Food Fads of the '60s and '70s

Those of us born near the end of the Baby Boom were a bit young to be hippies, war protesters, or racial rioters. But life was exciting all the same! America was accelerating its space program, Andy Warhol was elevating Campbell soup cans and Coke bottles to artistic heights, and moms across the country were impressing party guests with soufflés and flambés that made Julia Child proud. We had plenty of food fads to spice up our lives in the sixties and early seventies.

If you remember when McDonald’s boasted of having served one billion burgers, you should be a whiz with this quiz. For the younger set, the recent re-emergence of some of these trendy tidbits might help clue you in—and inspire your next trip to the grocery store.

1 of 9

What were Fizzies?

Marshmallows coated with multicolored sugar that sizzled and sparkled when roasted over the backyard grill.
Tiny, opalescent candy crystals that exploded on the tongue, banned after a six-year-old suffered a seizure from putting too many in her mouth at once.
Effervescent drink tablets whose tenure ended when the artificial sweeteners known as cyclamates were banned.
2 of 9

What was the name of the dessert that kids made by agitating a disposable container until the treat was done or they had pulled a muscle?

Twistin' Treat
Shake-a Pudd'n
Shakin' Bakin' Cake 'n' Frostin'
3 of 9

What TV cooking show featured a British chef who sipped more wine onscreen than he added to his dishes, and whose most popular episode featured the British treat "Spotted Dick"?

The Galloping Gourmet
Tippling Tristan, British Chef
Epicurean Adventures
4 of 9

What were Chuckles?

Little pouches of clown-shaped gummy candies made popular at Ringling Bros. Barnum & Bailey Circus
Sugar-coated jelly candies with five flavors to a package, which paired up with Evel Knievel in a mid-seventies ad campaign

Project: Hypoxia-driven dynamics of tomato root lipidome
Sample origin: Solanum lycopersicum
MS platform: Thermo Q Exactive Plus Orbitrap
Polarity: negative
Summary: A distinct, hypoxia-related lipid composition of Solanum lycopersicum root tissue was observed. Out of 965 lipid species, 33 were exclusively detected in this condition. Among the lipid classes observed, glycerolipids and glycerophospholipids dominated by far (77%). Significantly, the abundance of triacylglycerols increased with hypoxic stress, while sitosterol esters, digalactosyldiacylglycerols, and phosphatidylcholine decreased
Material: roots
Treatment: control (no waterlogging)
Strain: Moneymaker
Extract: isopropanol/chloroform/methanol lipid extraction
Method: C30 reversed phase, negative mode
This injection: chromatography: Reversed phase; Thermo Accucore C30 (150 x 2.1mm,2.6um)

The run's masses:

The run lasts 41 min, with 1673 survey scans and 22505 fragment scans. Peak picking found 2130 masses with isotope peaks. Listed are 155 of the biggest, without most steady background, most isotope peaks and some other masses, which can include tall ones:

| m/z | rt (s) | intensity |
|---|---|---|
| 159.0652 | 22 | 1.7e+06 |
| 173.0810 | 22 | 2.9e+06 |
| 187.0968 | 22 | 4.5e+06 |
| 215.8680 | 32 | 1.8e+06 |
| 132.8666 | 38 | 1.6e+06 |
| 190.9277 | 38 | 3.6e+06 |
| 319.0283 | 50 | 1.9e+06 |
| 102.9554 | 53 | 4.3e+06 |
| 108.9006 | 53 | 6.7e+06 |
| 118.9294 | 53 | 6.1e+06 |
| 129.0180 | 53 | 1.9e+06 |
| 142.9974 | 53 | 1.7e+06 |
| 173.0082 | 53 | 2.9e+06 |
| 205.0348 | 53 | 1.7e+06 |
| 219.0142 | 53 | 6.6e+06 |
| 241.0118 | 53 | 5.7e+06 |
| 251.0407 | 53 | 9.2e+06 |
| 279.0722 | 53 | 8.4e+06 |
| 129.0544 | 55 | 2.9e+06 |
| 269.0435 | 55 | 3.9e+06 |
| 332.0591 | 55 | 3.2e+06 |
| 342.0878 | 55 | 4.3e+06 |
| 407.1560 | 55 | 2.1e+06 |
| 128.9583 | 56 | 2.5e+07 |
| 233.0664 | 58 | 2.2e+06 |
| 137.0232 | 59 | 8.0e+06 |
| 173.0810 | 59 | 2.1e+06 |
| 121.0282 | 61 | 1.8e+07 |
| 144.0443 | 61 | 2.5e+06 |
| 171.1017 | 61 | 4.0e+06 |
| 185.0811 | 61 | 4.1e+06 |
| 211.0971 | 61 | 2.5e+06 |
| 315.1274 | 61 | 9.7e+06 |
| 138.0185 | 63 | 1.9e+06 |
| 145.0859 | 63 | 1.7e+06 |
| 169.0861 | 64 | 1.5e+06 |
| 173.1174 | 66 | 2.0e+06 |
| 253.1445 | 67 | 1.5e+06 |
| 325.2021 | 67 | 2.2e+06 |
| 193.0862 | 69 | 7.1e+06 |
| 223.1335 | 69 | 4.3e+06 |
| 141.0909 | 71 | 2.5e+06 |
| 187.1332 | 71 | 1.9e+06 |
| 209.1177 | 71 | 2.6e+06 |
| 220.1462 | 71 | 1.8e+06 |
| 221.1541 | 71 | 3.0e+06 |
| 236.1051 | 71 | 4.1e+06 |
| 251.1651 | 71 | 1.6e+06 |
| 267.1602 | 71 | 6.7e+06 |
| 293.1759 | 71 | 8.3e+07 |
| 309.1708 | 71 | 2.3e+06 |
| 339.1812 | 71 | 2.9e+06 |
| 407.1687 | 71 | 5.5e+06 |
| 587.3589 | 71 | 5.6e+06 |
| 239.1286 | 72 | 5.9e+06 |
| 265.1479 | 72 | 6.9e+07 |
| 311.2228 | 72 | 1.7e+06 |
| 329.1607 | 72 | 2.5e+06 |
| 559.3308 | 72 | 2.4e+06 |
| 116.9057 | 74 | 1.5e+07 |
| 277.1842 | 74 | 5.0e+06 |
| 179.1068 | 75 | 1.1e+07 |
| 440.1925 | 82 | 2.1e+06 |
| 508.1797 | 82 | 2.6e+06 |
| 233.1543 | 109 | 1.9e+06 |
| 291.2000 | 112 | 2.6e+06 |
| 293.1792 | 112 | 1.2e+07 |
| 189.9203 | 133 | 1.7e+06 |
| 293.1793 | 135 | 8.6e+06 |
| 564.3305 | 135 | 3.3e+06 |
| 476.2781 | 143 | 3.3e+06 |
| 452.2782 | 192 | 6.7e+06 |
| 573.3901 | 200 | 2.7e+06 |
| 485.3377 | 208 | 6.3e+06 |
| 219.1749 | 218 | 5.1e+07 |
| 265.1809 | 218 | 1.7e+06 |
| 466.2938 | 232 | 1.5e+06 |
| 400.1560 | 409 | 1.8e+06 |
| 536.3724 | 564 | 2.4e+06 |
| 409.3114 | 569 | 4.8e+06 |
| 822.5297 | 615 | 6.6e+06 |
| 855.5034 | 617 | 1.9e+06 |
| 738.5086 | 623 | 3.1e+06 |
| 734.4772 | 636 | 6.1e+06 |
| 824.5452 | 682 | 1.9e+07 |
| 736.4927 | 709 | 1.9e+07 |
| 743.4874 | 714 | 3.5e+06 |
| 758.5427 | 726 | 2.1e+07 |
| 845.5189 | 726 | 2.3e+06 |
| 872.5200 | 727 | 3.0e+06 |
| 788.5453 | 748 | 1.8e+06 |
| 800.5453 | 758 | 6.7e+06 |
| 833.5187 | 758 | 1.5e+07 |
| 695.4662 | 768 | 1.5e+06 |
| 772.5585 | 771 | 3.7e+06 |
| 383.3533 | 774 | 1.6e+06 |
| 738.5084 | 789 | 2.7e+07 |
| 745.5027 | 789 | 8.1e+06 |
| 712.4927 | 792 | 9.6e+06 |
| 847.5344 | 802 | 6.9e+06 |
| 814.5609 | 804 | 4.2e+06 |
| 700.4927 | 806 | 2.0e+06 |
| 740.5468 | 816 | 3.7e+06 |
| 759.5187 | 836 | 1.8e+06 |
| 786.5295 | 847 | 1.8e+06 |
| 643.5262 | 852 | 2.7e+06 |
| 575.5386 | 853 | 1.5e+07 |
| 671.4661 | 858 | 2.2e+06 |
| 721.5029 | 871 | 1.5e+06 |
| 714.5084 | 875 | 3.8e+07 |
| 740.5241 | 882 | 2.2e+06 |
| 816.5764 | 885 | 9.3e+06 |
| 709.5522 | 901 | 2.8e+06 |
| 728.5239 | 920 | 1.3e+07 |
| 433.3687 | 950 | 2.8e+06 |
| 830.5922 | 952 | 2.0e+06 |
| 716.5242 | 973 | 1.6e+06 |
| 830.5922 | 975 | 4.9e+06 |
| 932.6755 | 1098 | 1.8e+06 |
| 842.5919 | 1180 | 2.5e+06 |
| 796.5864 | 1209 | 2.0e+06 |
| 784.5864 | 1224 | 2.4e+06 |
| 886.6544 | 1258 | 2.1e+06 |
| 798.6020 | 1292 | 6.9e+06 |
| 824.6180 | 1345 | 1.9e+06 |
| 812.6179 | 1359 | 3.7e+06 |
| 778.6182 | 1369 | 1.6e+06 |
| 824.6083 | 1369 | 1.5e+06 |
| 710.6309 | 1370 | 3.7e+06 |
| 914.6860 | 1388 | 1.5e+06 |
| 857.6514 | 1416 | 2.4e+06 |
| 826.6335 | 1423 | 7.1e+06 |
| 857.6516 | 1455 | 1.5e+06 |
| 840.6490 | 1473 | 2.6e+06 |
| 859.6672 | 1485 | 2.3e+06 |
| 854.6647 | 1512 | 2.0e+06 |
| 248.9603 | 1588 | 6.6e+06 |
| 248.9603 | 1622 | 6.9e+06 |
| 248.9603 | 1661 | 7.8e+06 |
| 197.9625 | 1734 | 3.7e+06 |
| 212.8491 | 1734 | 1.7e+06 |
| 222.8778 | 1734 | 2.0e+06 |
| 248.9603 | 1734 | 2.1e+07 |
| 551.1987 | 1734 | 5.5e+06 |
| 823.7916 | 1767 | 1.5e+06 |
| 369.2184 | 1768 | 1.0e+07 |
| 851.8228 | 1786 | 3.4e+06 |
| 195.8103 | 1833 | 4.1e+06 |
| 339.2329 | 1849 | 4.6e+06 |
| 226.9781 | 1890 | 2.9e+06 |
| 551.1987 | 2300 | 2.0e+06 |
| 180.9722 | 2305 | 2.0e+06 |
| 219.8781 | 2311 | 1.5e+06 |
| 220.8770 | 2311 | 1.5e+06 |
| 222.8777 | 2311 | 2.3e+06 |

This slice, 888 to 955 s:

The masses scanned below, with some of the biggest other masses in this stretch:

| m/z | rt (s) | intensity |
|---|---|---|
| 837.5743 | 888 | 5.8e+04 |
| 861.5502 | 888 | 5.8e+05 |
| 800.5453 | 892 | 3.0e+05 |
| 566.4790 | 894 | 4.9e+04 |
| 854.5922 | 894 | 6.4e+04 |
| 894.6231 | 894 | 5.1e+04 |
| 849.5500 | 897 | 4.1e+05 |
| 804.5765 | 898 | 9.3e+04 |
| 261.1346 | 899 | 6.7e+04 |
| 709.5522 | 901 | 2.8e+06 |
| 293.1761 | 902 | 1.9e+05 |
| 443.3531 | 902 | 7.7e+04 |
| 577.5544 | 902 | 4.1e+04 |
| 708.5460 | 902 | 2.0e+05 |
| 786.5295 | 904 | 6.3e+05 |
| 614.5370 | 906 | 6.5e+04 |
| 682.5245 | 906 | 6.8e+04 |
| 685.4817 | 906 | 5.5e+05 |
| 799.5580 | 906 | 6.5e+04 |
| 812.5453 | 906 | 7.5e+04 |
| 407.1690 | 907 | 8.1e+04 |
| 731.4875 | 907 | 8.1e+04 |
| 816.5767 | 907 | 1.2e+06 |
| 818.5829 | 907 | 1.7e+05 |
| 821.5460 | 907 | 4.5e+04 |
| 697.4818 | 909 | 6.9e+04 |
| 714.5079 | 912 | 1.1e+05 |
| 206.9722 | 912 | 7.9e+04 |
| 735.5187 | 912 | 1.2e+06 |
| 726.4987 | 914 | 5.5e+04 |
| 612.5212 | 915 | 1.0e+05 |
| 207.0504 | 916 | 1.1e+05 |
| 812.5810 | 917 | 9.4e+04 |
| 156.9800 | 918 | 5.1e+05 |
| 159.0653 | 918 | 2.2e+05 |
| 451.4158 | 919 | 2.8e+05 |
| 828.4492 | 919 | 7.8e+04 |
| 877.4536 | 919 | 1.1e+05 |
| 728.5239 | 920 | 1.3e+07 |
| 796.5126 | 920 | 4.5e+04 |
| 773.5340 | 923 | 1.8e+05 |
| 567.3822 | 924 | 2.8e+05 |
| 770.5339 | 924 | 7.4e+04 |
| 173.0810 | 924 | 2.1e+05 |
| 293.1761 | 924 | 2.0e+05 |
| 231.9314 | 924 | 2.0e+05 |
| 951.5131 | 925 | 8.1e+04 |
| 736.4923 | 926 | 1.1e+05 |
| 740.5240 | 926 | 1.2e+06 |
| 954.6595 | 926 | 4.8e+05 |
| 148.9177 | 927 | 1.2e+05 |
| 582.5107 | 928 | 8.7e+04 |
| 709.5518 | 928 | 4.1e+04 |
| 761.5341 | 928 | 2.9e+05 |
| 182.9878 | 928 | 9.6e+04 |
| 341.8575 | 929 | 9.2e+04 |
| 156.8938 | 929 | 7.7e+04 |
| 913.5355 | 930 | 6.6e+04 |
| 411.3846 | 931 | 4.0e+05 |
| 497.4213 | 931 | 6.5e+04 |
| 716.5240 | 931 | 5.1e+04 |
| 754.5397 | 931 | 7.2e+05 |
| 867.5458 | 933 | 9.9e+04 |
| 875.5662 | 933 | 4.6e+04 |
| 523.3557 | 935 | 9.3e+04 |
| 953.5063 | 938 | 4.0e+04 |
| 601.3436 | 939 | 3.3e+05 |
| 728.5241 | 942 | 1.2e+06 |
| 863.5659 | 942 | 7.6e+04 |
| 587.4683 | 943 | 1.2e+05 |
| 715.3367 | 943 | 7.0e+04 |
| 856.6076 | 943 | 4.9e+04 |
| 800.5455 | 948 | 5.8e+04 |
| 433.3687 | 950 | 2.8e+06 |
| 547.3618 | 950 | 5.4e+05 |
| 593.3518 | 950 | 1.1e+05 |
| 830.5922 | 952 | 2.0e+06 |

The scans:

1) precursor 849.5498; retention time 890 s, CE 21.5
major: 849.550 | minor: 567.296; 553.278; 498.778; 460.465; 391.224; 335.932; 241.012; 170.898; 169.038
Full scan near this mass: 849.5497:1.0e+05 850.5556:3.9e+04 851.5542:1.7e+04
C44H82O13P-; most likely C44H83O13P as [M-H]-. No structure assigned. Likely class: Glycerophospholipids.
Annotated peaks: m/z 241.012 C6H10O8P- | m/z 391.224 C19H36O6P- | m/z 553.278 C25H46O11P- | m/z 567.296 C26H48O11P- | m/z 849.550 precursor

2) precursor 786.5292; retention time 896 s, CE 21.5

Chocolate confections filled with raspberry and orange cream, whose package featured Lucy and Ethel in their popular "Job Switching" episode in the chocolate factory
5 of 9

What drink became popular thanks to its inclusion in the menu for American astronauts in space?

Seltzerade
Kool-Aid
Tang
6 of 9

What were Danish Go Rounds?

Oval-shaped breakfast treats with fillings like Brown Sugar Cinnamon and Blueberry
Circular little snacks of Havarti cheese, individually wrapped in Day-Glo cellophane to appeal to kids and hippies alike
Contentious meetings between President John F. Kennedy and Prime Minister Jens Otto Krag over how to address nuclear proliferation
7 of 9

Which of these convenient toaster foods was NOT a real product in the late sixties?

Campbell's Toast-R Soup, freeze-dried rectangles that were created in conjunction with NASA and contained all the nutrition (and taste) of favorites like chicken noodle, beef barley, and cream of tomato
Buitoni's Toasterinos, smooth round crust encasing pizza fillings that never got quite warm enough before the toast cycle was done
Toast'em Pop Ups, a cousin to Pop-Tarts that enjoyed less popularity because Milton the Toaster wasn't part of its media campaign
8 of 9

What was a Space Food Stick?

A long, chewy treat first cooked up by Pillsbury food scientists as emergency energy food to be stored in an astronaut's helmet, then sold in foil packaging to the many Americans who were crazy about anything that made them feel like astronauts
A lightweight aluminum cylinder designed to store the freeze-dried meals sent on the early Apollo space missions and that inspired a line of pencil cases and Thermos containers for star-struck school kids
Human waste from astronauts or cosmonauts on early space missions, dried out through exposure to the vacuum of space, flash-wrapped in protective foil, and ultimately disposed of back on earth
9 of 9

What was the name of the gelatin dessert that separated as it cooled into several layers of varying textures?

Jello Presto!
Royal Triple-Crown Gelatin
Jell-O 1-2-3